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  • John Adams: The Dharma at Big Sur/My Father Knew Charles Ives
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John Adams: The Dharma at Big Sur/My Father Knew Charles Ives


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Audio CD, September 26, 2006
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Product Details

  • Audio CD (September 26, 2006)
  • SPARS Code: DDD
  • Number of Discs: 2
  • Label: Nonesuch
  • ASIN: B000HRMDT2
  • Average Customer Review: 4.2 out of 5 stars  See all reviews (13 customer reviews)
  • Amazon Best Sellers Rank: #101,187 in Music (See Top 100 in Music)

Disc: 1
1. The Dharma At Big Sur: II. Sri Moonshine
Disc: 2
1. My Father Knew Charles Ives: I. Concord
2. My Father Knew Charles Ives: II. The Lake
3. My Father Knew Charles Ives: III. The Mountain

Editorial Reviews

Product Description

Amazon.com

This is a splendid addition to the Adams discography, one that follows him from New England to California. Dharma at Big Sur is a concerto for electric violin. It begins by evoking the West's sun and easy living, but this is more than a musical piece of nature-painting. It rambles ambiently for a while before landing in an Indian raga, jazzy mode and ends with a type of heavenly good-naturedness. The electric violin is played by Tracy Silverman; a sixth string allows for the sonorous tones of the cello. The other work, presented on a second CD (so as to avoid culture shock?) is My Father knew Charles Ives, which, while apparently untrue, lets us know that Ives's New England sound and his wacky one-on-top-of-the-other methods will be found here, and, indeed, they are. It pays homage to some of Ives's music (the trumpet from his "The Unanswered Question" is clear here), but more than that, in its various sections ("The Lake;" "The Mountain") it evokes the nature of New England as picturesquely as Ives does, and parallels Adams's California in Dharma A pair of fascinating works, at times a bit thorny, but well worth it. --Robert Levine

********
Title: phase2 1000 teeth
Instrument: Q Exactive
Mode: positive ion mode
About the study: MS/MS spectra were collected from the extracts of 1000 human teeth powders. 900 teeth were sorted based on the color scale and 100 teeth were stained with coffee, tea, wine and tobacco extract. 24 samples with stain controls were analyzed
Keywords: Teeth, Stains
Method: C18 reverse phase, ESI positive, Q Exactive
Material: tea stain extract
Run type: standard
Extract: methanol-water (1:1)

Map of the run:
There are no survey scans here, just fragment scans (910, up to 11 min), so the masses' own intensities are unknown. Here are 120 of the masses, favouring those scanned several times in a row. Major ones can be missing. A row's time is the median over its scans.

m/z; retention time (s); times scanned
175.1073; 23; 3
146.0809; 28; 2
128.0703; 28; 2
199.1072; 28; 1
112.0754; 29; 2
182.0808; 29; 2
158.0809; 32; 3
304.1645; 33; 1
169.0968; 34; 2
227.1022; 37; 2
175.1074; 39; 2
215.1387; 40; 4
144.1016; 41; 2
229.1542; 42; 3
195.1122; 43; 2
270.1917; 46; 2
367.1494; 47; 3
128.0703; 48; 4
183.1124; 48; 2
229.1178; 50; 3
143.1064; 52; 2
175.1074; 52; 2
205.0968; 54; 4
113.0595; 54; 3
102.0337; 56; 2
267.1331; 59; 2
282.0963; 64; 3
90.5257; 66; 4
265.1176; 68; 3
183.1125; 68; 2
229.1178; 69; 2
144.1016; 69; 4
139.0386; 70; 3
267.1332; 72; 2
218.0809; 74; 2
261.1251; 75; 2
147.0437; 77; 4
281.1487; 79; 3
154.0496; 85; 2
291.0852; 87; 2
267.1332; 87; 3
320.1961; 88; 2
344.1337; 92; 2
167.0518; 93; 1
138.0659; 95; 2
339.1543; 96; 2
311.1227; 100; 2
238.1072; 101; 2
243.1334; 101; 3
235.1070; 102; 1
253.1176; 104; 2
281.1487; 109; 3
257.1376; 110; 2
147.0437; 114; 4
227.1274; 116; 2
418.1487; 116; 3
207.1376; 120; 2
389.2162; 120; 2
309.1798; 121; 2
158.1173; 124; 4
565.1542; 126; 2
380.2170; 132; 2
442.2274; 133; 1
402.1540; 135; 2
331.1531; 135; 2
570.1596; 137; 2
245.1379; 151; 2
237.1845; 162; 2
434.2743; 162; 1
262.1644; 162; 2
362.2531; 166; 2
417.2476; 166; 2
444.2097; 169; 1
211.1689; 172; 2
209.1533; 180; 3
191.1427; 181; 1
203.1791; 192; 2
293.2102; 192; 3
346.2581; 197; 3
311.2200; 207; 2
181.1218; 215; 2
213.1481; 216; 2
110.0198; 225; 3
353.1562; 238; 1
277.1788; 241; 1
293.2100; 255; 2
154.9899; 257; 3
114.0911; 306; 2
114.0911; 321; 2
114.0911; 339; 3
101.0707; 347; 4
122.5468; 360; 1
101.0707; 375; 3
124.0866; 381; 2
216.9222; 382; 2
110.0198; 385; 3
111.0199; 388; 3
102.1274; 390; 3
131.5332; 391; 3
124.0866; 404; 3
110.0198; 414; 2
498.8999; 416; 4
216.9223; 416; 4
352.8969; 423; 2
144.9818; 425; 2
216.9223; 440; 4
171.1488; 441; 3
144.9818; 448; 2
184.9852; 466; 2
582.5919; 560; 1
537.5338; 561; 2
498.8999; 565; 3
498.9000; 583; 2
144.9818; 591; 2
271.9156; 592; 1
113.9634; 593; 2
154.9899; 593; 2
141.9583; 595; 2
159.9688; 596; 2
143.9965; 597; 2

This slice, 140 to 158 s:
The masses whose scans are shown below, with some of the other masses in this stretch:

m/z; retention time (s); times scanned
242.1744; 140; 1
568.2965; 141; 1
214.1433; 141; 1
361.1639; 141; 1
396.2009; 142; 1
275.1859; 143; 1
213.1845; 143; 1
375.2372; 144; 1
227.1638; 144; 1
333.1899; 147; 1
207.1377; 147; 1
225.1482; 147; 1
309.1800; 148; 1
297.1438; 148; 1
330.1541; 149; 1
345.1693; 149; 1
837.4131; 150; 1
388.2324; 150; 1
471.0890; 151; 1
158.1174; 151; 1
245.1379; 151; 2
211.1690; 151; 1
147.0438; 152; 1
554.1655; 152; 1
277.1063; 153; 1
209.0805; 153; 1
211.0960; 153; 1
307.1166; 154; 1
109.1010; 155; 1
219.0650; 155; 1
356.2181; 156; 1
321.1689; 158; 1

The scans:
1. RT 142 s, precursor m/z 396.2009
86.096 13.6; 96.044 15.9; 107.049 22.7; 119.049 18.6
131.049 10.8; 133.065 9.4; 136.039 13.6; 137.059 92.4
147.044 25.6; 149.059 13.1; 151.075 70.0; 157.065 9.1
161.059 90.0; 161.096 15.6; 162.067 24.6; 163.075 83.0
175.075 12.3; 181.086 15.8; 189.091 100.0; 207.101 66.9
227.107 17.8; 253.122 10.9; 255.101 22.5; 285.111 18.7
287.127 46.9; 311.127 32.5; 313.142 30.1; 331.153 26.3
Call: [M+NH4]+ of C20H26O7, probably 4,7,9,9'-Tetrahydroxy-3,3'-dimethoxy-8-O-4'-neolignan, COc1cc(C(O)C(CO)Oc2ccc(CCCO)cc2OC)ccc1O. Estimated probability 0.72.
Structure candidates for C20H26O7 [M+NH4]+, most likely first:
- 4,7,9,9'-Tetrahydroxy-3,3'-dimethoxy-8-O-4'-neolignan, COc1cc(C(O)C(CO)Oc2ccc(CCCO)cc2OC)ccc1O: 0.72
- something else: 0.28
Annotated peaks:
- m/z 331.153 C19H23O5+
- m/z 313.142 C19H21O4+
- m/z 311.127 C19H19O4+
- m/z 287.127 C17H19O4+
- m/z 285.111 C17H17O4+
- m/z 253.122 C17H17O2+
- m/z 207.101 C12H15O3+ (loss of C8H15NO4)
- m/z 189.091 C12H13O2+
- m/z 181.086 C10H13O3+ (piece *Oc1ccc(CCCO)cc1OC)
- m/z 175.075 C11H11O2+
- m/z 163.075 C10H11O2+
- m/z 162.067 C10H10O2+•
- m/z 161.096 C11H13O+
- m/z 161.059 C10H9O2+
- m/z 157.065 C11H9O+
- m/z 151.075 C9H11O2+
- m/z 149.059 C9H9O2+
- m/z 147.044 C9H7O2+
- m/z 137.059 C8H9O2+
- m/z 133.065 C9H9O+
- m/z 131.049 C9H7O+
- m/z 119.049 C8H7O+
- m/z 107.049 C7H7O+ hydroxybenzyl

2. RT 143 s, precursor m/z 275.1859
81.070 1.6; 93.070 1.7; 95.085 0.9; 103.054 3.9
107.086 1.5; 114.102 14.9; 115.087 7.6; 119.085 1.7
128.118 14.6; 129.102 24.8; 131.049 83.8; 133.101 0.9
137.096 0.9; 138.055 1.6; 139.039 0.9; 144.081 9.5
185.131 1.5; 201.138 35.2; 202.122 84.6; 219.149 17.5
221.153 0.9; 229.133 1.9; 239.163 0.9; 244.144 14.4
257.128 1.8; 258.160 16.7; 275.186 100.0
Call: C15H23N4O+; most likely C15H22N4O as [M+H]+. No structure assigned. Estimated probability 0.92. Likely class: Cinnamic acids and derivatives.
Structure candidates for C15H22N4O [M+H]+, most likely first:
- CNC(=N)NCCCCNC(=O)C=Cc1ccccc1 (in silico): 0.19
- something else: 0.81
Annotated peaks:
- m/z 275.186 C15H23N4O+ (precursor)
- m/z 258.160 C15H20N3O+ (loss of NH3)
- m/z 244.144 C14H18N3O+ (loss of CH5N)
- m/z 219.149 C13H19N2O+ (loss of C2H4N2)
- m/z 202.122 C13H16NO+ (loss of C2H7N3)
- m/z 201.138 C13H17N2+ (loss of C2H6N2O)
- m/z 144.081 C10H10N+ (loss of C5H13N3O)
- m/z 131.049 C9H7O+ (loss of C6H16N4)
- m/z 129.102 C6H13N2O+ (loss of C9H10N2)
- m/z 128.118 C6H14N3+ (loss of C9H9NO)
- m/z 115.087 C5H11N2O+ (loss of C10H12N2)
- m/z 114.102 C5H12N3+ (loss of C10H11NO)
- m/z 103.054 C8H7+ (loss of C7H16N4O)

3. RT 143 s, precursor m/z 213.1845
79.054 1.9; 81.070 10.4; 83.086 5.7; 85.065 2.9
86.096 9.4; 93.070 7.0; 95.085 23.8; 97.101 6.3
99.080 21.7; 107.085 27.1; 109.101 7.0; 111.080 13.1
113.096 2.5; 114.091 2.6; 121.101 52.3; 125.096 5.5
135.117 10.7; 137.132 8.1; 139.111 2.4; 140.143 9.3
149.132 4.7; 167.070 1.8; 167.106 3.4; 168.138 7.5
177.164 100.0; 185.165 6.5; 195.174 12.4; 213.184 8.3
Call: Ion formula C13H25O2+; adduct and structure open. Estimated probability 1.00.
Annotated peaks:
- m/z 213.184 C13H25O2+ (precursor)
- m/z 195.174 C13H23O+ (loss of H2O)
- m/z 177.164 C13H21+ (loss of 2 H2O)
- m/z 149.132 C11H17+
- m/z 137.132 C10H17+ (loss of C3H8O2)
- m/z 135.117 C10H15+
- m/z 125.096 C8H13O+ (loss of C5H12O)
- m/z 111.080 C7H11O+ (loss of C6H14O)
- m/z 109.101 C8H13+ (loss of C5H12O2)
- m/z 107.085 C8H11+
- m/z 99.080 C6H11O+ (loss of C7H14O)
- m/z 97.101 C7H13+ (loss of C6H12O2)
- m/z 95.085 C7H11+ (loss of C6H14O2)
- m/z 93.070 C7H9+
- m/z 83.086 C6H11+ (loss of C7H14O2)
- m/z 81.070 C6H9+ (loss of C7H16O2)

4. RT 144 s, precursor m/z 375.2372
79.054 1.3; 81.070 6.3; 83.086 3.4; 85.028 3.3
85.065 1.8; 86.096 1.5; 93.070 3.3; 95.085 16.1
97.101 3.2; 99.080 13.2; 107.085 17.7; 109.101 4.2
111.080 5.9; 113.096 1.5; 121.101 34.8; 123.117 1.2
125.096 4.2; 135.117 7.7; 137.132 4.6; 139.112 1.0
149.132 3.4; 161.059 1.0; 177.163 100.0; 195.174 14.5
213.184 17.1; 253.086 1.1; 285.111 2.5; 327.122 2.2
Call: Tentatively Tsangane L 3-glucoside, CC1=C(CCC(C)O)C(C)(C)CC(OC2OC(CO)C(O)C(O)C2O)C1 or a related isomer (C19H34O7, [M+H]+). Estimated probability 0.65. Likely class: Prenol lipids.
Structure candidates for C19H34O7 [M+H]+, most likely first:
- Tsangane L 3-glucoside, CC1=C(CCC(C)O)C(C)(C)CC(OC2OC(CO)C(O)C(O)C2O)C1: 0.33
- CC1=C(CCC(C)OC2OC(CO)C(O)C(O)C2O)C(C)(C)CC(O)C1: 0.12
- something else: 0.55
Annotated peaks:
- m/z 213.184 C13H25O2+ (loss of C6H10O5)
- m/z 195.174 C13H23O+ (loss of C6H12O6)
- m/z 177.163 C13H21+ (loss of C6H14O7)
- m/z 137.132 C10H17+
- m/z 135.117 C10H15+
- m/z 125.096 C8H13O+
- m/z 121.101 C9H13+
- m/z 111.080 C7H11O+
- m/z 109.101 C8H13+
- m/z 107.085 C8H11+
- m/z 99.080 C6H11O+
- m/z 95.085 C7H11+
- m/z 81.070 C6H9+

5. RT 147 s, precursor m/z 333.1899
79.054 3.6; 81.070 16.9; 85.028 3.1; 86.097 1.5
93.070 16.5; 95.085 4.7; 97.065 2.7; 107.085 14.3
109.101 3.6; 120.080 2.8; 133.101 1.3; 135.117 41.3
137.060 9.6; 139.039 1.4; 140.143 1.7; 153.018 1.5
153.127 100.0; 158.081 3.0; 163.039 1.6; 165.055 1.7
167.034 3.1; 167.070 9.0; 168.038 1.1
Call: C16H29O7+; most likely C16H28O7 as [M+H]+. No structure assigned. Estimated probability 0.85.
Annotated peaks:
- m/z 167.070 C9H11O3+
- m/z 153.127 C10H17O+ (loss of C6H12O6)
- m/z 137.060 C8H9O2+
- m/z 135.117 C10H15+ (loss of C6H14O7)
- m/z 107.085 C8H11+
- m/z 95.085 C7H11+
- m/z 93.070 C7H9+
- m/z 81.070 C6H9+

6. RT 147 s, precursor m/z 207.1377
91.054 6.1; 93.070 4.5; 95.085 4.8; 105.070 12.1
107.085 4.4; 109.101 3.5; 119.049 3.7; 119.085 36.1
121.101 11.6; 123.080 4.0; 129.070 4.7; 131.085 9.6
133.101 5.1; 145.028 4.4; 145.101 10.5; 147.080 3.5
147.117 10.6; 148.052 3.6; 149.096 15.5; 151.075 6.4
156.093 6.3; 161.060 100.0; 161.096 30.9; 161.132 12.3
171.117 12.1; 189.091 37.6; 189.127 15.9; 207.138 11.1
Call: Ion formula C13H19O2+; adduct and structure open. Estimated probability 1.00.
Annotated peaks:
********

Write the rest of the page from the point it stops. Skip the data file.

Customer Reviews

Highly recommended to any serious music lover.
William Michaels
The music of John Adams has always been both distinctively personal and at the same time evocative of numerous other kinds of music.
Jeff Abell
The remainder threatens to go somewhere, but never makes good on the threat.
Personne

Most Helpful Customer Reviews

35 of 37 people found the following review helpful By Michael Suh on October 8, 2006
Format: Audio CD
I have to say I was getting worried that John Adams was becoming a has-been. El Nino's first half was much better than the second, I didn't particularly like Transmigration and I defy anyone to listen to his 2001 piano work American Berserk and tell me it's any good. But after this release, I stand humbly corrected -- he's still, in my opinion, America's, if not the world's, best living composer.